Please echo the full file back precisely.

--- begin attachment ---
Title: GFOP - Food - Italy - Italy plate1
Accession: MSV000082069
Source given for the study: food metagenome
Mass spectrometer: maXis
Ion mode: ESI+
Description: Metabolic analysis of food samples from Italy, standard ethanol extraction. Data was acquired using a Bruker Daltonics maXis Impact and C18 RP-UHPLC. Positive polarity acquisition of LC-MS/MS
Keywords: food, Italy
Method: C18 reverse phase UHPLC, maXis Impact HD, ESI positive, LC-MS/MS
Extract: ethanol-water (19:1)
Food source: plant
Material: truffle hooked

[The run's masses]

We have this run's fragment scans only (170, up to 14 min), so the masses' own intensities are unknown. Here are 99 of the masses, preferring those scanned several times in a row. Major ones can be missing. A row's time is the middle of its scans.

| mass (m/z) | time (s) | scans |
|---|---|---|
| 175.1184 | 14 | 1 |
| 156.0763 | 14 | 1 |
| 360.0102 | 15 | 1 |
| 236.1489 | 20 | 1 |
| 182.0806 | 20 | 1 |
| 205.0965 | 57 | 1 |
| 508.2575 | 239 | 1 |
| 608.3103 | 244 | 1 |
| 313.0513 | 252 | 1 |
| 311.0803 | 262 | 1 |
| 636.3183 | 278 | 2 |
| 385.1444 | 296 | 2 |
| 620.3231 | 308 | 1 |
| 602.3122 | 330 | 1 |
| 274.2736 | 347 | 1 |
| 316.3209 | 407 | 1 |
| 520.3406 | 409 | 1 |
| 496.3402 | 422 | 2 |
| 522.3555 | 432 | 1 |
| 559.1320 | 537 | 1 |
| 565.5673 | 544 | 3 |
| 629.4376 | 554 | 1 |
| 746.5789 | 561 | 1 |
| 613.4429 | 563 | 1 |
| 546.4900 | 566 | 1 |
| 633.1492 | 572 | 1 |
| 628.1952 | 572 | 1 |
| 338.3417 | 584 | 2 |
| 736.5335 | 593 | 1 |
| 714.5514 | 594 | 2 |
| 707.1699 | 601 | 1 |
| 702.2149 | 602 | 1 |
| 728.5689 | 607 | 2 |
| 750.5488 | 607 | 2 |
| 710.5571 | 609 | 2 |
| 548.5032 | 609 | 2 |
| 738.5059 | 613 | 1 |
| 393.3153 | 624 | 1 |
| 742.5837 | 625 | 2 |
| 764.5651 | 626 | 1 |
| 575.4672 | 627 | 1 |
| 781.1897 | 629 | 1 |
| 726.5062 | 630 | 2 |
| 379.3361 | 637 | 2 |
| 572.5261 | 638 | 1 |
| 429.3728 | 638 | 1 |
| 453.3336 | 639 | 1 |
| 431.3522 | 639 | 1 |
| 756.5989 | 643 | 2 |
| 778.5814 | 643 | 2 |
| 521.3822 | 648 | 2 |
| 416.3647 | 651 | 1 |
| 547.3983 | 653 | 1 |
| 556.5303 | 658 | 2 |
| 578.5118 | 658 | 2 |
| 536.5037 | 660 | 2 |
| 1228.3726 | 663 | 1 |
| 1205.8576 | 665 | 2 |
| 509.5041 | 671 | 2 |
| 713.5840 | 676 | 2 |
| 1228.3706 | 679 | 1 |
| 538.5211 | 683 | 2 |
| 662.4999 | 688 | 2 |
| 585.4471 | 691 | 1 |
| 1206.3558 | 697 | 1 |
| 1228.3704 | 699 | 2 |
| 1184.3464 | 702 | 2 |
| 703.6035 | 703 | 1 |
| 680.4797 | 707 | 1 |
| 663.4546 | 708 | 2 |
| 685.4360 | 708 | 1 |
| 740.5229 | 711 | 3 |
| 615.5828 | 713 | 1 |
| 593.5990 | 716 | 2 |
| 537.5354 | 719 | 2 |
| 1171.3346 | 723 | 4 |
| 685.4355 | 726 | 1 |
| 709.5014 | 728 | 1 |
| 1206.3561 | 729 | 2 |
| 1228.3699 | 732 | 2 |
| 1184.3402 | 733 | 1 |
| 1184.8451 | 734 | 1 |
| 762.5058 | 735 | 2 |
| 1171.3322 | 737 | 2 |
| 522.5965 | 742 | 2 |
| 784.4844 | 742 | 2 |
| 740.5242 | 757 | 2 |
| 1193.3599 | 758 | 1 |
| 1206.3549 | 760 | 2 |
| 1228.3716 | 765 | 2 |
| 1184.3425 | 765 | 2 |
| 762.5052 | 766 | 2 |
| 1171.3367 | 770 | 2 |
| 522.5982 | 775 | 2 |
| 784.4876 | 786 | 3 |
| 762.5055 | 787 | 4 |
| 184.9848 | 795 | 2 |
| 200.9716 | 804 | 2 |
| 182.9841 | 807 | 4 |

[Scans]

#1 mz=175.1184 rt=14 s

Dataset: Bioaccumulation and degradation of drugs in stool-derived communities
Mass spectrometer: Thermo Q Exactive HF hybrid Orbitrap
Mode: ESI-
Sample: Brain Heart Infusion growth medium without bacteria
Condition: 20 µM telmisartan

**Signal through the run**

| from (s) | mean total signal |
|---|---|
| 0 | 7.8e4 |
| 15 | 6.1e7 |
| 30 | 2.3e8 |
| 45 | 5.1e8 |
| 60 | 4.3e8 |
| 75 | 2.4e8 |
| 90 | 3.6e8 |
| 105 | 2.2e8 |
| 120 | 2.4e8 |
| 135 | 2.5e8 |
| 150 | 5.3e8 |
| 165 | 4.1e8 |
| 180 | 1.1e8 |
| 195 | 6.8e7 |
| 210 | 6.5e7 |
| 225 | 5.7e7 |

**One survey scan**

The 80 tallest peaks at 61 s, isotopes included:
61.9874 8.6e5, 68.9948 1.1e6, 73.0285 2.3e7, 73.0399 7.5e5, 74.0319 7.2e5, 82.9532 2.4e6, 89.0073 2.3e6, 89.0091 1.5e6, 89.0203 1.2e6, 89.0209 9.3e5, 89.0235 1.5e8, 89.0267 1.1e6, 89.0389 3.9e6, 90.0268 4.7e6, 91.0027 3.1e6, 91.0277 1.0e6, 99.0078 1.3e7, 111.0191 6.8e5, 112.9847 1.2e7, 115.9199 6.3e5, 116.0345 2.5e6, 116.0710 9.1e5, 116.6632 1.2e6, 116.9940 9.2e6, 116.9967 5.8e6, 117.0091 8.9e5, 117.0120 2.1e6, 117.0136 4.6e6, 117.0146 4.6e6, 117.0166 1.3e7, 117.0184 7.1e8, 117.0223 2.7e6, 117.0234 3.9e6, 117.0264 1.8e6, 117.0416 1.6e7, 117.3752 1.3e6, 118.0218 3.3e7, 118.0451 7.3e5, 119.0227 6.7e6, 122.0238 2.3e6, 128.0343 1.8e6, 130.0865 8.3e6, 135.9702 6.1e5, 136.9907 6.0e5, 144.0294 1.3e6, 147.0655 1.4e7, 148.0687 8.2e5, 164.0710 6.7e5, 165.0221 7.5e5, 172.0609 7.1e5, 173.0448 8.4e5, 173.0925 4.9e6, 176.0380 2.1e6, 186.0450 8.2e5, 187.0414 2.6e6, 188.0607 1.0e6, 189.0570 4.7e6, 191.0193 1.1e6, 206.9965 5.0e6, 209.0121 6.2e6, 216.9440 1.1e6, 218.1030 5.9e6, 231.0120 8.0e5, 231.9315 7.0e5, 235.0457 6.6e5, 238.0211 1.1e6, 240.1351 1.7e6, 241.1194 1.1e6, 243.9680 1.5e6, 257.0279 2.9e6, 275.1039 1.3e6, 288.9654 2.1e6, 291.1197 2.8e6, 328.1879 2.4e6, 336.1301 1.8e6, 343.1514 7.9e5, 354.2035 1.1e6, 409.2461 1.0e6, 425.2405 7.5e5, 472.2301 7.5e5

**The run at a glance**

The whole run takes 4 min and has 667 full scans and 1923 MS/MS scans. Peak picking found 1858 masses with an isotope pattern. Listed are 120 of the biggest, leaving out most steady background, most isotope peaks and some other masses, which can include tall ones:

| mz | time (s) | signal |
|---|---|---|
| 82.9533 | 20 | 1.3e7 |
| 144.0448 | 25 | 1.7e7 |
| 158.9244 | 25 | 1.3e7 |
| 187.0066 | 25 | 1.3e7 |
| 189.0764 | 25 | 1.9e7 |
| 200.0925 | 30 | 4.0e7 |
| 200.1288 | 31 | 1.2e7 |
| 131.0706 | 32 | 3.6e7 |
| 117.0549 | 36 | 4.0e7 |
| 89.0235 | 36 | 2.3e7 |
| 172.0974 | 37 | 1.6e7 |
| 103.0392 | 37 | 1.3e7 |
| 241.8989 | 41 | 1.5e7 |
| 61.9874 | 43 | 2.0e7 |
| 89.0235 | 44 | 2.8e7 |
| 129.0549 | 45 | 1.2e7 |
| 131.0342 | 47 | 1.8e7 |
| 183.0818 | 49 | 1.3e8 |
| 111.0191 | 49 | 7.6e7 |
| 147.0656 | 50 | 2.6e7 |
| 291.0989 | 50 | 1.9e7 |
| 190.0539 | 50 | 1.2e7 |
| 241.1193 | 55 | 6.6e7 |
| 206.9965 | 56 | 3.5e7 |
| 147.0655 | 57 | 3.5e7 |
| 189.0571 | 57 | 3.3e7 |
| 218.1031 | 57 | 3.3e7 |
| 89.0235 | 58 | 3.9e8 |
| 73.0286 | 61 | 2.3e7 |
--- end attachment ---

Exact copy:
Title: GFOP - Food - Italy - Italy plate1
Accession: MSV000082069
Source given for the study: food metagenome
Mass spectrometer: maXis
Ion mode: ESI+
Description: Metabolic analysis of food samples from Italy, standard ethanol extraction. Data was acquired using a Bruker Daltonics maXis Impact and C18 RP-UHPLC. Positive polarity acquisition of LC-MS/MS
Keywords: food, Italy
Method: C18 reverse phase UHPLC, maXis Impact HD, ESI positive, LC-MS/MS
Extract: ethanol-water (19:1)
Food source: plant
Material: truffle hooked

[The run's masses]

We have this run's fragment scans only (170, up to 14 min), so the masses' own intensities are unknown. Here are 99 of the masses, preferring those scanned several times in a row. Major ones can be missing. A row's time is the middle of its scans.

| mass (m/z) | time (s) | scans |
|---|---|---|
| 175.1184 | 14 | 1 |
| 156.0763 | 14 | 1 |
| 360.0102 | 15 | 1 |
| 236.1489 | 20 | 1 |
| 182.0806 | 20 | 1 |
| 205.0965 | 57 | 1 |
| 508.2575 | 239 | 1 |
| 608.3103 | 244 | 1 |
| 313.0513 | 252 | 1 |
| 311.0803 | 262 | 1 |
| 636.3183 | 278 | 2 |
| 385.1444 | 296 | 2 |
| 620.3231 | 308 | 1 |
| 602.3122 | 330 | 1 |
| 274.2736 | 347 | 1 |
| 316.3209 | 407 | 1 |
| 520.3406 | 409 | 1 |
| 496.3402 | 422 | 2 |
| 522.3555 | 432 | 1 |
| 559.1320 | 537 | 1 |
| 565.5673 | 544 | 3 |
| 629.4376 | 554 | 1 |
| 746.5789 | 561 | 1 |
| 613.4429 | 563 | 1 |
| 546.4900 | 566 | 1 |
| 633.1492 | 572 | 1 |
| 628.1952 | 572 | 1 |
| 338.3417 | 584 | 2 |
| 736.5335 | 593 | 1 |
| 714.5514 | 594 | 2 |
| 707.1699 | 601 | 1 |
| 702.2149 | 602 | 1 |
| 728.5689 | 607 | 2 |
| 750.5488 | 607 | 2 |
| 710.5571 | 609 | 2 |
| 548.5032 | 609 | 2 |
| 738.5059 | 613 | 1 |
| 393.3153 | 624 | 1 |
| 742.5837 | 625 | 2 |
| 764.5651 | 626 | 1 |
| 575.4672 | 627 | 1 |
| 781.1897 | 629 | 1 |
| 726.5062 | 630 | 2 |
| 379.3361 | 637 | 2 |
| 572.5261 | 638 | 1 |
| 429.3728 | 638 | 1 |
| 453.3336 | 639 | 1 |
| 431.3522 | 639 | 1 |
| 756.5989 | 643 | 2 |
| 778.5814 | 643 | 2 |
| 521.3822 | 648 | 2 |
| 416.3647 | 651 | 1 |
| 547.3983 | 653 | 1 |
| 556.5303 | 658 | 2 |
| 578.5118 | 658 | 2 |
| 536.5037 | 660 | 2 |
| 1228.3726 | 663 | 1 |
| 1205.8576 | 665 | 2 |
| 509.5041 | 671 | 2 |
| 713.5840 | 676 | 2 |
| 1228.3706 | 679 | 1 |
| 538.5211 | 683 | 2 |
| 662.4999 | 688 | 2 |
| 585.4471 | 691 | 1 |
| 1206.3558 | 697 | 1 |
| 1228.3704 | 699 | 2 |
| 1184.3464 | 702 | 2 |
| 703.6035 | 703 | 1 |
| 680.4797 | 707 | 1 |
| 663.4546 | 708 | 2 |
| 685.4360 | 708 | 1 |
| 740.5229 | 711 | 3 |
| 615.5828 | 713 | 1 |
| 593.5990 | 716 | 2 |
| 537.5354 | 719 | 2 |
| 1171.3346 | 723 | 4 |
| 685.4355 | 726 | 1 |
| 709.5014 | 728 | 1 |
| 1206.3561 | 729 | 2 |
| 1228.3699 | 732 | 2 |
| 1184.3402 | 733 | 1 |
| 1184.8451 | 734 | 1 |
| 762.5058 | 735 | 2 |
| 1171.3322 | 737 | 2 |
| 522.5965 | 742 | 2 |
| 784.4844 | 742 | 2 |
| 740.5242 | 757 | 2 |
| 1193.3599 | 758 | 1 |
| 1206.3549 | 760 | 2 |
| 1228.3716 | 765 | 2 |
| 1184.3425 | 765 | 2 |
| 762.5052 | 766 | 2 |
| 1171.3367 | 770 | 2 |
| 522.5982 | 775 | 2 |
| 784.4876 | 786 | 3 |
| 762.5055 | 787 | 4 |
| 184.9848 | 795 | 2 |
| 200.9716 | 804 | 2 |
| 182.9841 | 807 | 4 |

[Scans]

#1 mz=175.1184 rt=14 s

Dataset: Bioaccumulation and degradation of drugs in stool-derived communities
Mass spectrometer: Thermo Q Exactive HF hybrid Orbitrap
Mode: ESI-
Sample: Brain Heart Infusion growth medium without bacteria
Condition: 20 µM telmisartan

**Signal through the run**

| from (s) | mean total signal |
|---|---|
| 0 | 7.8e4 |
| 15 | 6.1e7 |
| 30 | 2.3e8 |
| 45 | 5.1e8 |
| 60 | 4.3e8 |
| 75 | 2.4e8 |
| 90 | 3.6e8 |
| 105 | 2.2e8 |
| 120 | 2.4e8 |
| 135 | 2.5e8 |
| 150 | 5.3e8 |
| 165 | 4.1e8 |
| 180 | 1.1e8 |
| 195 | 6.8e7 |
| 210 | 6.5e7 |
| 225 | 5.7e7 |

**One survey scan**

The 80 tallest peaks at 61 s, isotopes included:
61.9874 8.6e5, 68.9948 1.1e6, 73.0285 2.3e7, 73.0399 7.5e5, 74.0319 7.2e5, 82.9532 2.4e6, 89.0073 2.3e6, 89.0091 1.5e6, 89.0203 1.2e6, 89.0209 9.3e5, 89.0235 1.5e8, 89.0267 1.1e6, 89.0389 3.9e6, 90.0268 4.7e6, 91.0027 3.1e6, 91.0277 1.0e6, 99.0078 1.3e7, 111.0191 6.8e5, 112.9847 1.2e7, 115.9199 6.3e5, 116.0345 2.5e6, 116.0710 9.1e5, 116.6632 1.2e6, 116.9940 9.2e6, 116.9967 5.8e6, 117.0091 8.9e5, 117.0120 2.1e6, 117.0136 4.6e6, 117.0146 4.6e6, 117.0166 1.3e7, 117.0184 7.1e8, 117.0223 2.7e6, 117.0234 3.9e6, 117.0264 1.8e6, 117.0416 1.6e7, 117.3752 1.3e6, 118.0218 3.3e7, 118.0451 7.3e5, 119.0227 6.7e6, 122.0238 2.3e6, 128.0343 1.8e6, 130.0865 8.3e6, 135.9702 6.1e5, 136.9907 6.0e5, 144.0294 1.3e6, 147.0655 1.4e7, 148.0687 8.2e5, 164.0710 6.7e5, 165.0221 7.5e5, 172.0609 7.1e5, 173.0448 8.4e5, 173.0925 4.9e6, 176.0380 2.1e6, 186.0450 8.2e5, 187.0414 2.6e6, 188.0607 1.0e6, 189.0570 4.7e6, 191.0193 1.1e6, 206.9965 5.0e6, 209.0121 6.2e6, 216.9440 1.1e6, 218.1030 5.9e6, 231.0120 8.0e5, 231.9315 7.0e5, 235.0457 6.6e5, 238.0211 1.1e6, 240.1351 1.7e6, 241.1194 1.1e6, 243.9680 1.5e6, 257.0279 2.9e6, 275.1039 1.3e6, 288.9654 2.1e6, 291.1197 2.8e6, 328.1879 2.4e6, 336.1301 1.8e6, 343.1514 7.9e5, 354.2035 1.1e6, 409.2461 1.0e6, 425.2405 7.5e5, 472.2301 7.5e5

**The run at a glance**

The whole run takes 4 min and has 667 full scans and 1923 MS/MS scans. Peak picking found 1858 masses with an isotope pattern. Listed are 120 of the biggest, leaving out most steady background, most isotope peaks and some other masses, which can include tall ones:

| mz | time (s) | signal |
|---|---|---|
| 82.9533 | 20 | 1.3e7 |
| 144.0448 | 25 | 1.7e7 |
| 158.9244 | 25 | 1.3e7 |
| 187.0066 | 25 | 1.3e7 |
| 189.0764 | 25 | 1.9e7 |
| 200.0925 | 30 | 4.0e7 |
| 200.1288 | 31 | 1.2e7 |
| 131.0706 | 32 | 3.6e7 |
| 117.0549 | 36 | 4.0e7 |
| 89.0235 | 36 | 2.3e7 |
| 172.0974 | 37 | 1.6e7 |
| 103.0392 | 37 | 1.3e7 |
| 241.8989 | 41 | 1.5e7 |
| 61.9874 | 43 | 2.0e7 |
| 89.0235 | 44 | 2.8e7 |
| 129.0549 | 45 | 1.2e7 |
| 131.0342 | 47 | 1.8e7 |
| 183.0818 | 49 | 1.3e8 |
| 111.0191 | 49 | 7.6e7 |
| 147.0656 | 50 | 2.6e7 |
| 291.0989 | 50 | 1.9e7 |
| 190.0539 | 50 | 1.2e7 |
| 241.1193 | 55 | 6.6e7 |
| 206.9965 | 56 | 3.5e7 |
| 147.0655 | 57 | 3.5e7 |
| 189.0571 | 57 | 3.3e7 |
| 218.1031 | 57 | 3.3e7 |
| 89.0235 | 58 | 3.9e8 |
| 73.0286 | 61 | 2.3e7 |